Often, salary transparency is more important than actual earnings

November 11, 2017

Nearly 90% percent of workers think they are underpaid—but they actually are earning at or near the market rate, a survey released on November 9 by the online salary database PayScale has found.

In this case, perception eclipses reality: Employees who think their employers are fair and transparent in how they determine pay rates are more likely to be happy at work than those who actually are paid the going rate for their jobs.

As a foundation for its study, PayScale compiled salaries and corresponding market rates for the jobs of more than 500,000 people. The site then asked respondents to rate a series of statements—including ones about job satisfaction and employers’ pay transparency and fairness—on a scale from one to five.

Those confident in the fairness and transparency of their employers’ pay systems, the survey found, were 5.4 times more likely than people paid a market rate to be highly satisfied with their jobs.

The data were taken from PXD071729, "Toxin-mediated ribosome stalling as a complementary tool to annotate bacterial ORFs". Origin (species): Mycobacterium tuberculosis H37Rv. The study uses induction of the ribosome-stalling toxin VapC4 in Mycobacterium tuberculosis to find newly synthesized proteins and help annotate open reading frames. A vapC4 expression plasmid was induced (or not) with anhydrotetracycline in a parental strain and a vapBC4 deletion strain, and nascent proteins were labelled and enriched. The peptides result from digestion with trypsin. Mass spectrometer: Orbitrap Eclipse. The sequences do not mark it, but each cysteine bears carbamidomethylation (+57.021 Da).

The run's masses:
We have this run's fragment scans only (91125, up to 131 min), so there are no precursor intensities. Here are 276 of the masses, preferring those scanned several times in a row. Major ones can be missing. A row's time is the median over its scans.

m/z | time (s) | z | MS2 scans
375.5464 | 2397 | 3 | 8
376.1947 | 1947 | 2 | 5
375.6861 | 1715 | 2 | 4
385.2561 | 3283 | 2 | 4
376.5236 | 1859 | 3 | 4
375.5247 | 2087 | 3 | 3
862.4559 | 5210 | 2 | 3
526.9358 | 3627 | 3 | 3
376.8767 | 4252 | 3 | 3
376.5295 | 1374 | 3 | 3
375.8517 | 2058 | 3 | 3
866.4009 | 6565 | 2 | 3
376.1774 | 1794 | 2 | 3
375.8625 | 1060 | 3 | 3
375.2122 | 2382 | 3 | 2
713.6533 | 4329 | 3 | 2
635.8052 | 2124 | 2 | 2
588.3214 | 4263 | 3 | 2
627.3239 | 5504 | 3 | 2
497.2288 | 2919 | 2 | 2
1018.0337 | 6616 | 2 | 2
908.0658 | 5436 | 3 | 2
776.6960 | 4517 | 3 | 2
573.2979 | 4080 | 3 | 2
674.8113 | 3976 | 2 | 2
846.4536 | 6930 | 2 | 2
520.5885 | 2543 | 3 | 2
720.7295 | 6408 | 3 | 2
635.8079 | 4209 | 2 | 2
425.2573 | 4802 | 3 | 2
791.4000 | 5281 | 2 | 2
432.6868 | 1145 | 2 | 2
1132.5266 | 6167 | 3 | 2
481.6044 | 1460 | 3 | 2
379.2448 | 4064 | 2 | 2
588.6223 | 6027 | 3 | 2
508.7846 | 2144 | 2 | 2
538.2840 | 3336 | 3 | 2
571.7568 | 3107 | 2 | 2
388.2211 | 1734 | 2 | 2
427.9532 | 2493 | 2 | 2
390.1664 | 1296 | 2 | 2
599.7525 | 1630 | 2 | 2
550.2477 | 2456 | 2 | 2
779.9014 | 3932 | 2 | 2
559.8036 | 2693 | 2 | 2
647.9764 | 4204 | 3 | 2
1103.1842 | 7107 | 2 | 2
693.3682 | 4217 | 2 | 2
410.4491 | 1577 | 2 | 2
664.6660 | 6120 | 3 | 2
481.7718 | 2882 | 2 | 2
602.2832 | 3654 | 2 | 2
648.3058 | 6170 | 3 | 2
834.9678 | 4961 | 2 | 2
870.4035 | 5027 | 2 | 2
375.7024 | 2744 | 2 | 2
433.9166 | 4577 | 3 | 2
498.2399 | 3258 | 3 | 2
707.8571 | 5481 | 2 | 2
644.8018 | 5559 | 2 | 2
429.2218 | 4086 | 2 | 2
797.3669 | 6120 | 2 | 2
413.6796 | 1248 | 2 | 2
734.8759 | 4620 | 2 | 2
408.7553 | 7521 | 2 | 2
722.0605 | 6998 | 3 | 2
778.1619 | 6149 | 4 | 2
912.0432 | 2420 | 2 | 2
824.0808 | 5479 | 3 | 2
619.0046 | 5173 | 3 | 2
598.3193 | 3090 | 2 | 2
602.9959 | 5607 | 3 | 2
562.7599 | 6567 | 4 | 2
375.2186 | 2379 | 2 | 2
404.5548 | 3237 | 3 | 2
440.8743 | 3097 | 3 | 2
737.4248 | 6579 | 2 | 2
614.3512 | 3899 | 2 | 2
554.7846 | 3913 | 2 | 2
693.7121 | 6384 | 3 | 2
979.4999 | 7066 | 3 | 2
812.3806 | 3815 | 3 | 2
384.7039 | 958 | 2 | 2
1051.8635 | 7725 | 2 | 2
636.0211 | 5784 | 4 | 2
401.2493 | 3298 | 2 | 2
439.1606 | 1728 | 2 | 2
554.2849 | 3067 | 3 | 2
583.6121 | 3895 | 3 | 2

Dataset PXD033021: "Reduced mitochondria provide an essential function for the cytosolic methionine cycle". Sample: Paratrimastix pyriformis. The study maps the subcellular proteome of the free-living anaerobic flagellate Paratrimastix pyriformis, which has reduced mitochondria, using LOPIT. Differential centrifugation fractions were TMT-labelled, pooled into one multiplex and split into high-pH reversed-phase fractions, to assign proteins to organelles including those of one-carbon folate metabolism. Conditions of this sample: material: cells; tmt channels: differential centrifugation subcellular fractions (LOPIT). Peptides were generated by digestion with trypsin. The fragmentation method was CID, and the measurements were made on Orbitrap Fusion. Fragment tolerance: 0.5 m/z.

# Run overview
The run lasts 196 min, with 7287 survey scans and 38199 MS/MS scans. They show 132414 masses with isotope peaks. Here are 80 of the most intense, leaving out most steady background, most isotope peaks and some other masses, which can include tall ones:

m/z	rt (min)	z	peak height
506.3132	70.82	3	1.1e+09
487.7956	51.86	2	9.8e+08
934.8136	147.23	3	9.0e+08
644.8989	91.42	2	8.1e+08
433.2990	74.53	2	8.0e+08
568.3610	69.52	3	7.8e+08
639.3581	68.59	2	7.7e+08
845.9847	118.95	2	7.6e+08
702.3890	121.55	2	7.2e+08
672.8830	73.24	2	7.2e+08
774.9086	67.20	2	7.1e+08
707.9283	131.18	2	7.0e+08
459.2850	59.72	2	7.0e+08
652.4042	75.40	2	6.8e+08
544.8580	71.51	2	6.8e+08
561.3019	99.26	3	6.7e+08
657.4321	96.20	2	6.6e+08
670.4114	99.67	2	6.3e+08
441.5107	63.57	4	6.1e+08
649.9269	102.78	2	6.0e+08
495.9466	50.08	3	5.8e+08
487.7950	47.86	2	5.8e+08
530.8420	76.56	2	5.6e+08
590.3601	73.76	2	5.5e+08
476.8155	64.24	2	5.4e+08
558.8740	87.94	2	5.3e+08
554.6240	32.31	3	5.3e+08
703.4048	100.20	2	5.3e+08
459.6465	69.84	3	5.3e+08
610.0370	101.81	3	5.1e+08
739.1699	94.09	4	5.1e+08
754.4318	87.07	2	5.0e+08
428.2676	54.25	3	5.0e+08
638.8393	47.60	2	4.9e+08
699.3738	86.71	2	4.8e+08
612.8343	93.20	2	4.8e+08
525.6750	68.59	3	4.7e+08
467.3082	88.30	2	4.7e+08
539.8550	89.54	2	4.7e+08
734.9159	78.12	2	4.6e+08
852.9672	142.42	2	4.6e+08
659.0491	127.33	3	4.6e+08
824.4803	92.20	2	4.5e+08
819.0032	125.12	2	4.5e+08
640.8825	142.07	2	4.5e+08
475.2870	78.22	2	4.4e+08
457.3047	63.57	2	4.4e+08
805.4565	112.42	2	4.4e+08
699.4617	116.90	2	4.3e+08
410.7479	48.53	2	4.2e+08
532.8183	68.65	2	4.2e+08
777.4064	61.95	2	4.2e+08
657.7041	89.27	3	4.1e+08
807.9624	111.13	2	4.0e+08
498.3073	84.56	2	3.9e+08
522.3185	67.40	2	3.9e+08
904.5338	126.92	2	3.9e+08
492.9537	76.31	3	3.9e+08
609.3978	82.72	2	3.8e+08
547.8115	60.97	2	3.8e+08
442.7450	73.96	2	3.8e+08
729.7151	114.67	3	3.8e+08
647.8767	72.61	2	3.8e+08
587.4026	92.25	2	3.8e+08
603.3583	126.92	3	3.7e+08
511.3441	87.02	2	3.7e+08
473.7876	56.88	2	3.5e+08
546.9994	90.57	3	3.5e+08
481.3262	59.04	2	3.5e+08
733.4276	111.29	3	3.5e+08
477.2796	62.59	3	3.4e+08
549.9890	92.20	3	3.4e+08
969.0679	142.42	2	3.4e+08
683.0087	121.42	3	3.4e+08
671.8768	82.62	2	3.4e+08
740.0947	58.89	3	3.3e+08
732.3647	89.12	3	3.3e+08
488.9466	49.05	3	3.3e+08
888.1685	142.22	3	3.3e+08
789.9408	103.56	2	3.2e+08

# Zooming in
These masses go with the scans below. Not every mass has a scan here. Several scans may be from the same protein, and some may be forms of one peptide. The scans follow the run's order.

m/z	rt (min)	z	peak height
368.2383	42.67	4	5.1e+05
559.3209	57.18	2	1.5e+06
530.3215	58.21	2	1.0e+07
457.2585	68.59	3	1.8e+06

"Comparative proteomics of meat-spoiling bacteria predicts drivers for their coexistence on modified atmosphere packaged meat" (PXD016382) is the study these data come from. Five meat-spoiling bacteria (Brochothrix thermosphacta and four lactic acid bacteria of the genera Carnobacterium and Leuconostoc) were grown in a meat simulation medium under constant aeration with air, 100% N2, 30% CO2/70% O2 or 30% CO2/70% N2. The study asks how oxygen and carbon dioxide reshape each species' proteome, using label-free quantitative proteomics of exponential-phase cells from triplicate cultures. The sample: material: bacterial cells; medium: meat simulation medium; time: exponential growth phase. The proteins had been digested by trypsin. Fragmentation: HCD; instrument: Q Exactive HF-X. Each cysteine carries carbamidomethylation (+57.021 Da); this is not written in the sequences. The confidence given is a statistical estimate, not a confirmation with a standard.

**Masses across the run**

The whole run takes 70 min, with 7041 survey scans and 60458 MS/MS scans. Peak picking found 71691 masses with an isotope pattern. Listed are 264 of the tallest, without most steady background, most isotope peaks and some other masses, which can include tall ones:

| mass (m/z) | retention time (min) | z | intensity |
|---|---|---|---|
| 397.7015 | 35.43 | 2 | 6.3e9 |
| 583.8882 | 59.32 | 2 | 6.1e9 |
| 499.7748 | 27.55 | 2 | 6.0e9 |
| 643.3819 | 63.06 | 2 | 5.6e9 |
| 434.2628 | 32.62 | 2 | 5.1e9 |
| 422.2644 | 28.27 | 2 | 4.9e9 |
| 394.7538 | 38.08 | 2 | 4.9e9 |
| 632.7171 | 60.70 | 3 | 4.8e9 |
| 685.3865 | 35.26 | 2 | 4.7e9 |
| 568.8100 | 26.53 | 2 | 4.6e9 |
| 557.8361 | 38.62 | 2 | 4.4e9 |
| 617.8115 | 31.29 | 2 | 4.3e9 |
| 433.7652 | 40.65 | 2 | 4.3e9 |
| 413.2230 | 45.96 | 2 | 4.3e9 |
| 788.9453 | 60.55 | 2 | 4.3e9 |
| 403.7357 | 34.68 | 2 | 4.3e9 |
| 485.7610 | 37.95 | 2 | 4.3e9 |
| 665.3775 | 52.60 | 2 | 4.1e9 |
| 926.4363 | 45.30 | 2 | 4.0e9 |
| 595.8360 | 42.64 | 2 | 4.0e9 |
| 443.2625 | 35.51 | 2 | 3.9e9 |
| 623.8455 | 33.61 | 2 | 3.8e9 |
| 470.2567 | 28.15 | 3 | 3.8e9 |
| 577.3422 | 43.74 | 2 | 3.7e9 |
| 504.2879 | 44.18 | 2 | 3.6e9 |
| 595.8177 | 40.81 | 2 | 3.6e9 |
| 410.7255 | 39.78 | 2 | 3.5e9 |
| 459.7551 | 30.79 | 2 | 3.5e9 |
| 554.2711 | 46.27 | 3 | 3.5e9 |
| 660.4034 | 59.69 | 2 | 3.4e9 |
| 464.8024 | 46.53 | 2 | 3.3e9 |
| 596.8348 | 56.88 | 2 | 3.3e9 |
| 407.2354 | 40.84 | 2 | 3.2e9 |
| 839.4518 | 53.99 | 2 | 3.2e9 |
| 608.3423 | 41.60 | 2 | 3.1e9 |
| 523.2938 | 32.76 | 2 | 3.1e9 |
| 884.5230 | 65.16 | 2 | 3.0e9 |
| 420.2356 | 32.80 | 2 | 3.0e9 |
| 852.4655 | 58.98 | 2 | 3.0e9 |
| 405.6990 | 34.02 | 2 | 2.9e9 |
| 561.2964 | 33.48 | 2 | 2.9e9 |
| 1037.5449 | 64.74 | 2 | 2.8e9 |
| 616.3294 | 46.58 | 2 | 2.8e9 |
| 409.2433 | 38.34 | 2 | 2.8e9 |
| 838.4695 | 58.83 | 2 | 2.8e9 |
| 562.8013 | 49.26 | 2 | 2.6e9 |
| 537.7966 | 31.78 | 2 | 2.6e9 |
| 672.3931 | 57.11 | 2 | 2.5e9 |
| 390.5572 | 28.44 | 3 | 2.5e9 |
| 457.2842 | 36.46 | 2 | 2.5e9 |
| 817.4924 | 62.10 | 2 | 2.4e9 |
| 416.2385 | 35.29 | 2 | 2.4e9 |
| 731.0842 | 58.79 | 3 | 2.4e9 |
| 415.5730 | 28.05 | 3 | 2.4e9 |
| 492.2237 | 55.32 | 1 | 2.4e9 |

“Companies are determining pay in this kind of behind-the-curtain way,” said Chris Martin, the lead data analyst at PayScale, in an interview with Bloomberg. “Employees are forming opinions and think they are getting a raw deal.”

Employers determine pay using a variety of factors, some of them highly subjective. Advocates for women and people of color have pushed transparency as one way to close gender and racial pay gaps.

Still, the move to transparency has been limited. Just 6% of the 7,700 employers whom PayScale surveyed said they publish everyone’s salaries; a full half of all the employers said they tell employees only what’s on their own paychecks.

The new survey findings suggest resistant employers have something to gain from demystifying what they pay their workers, said Martin: “This is a way for organizations to develop this deeper level of trust.”

Research contact: phyllis@fireflycmns.com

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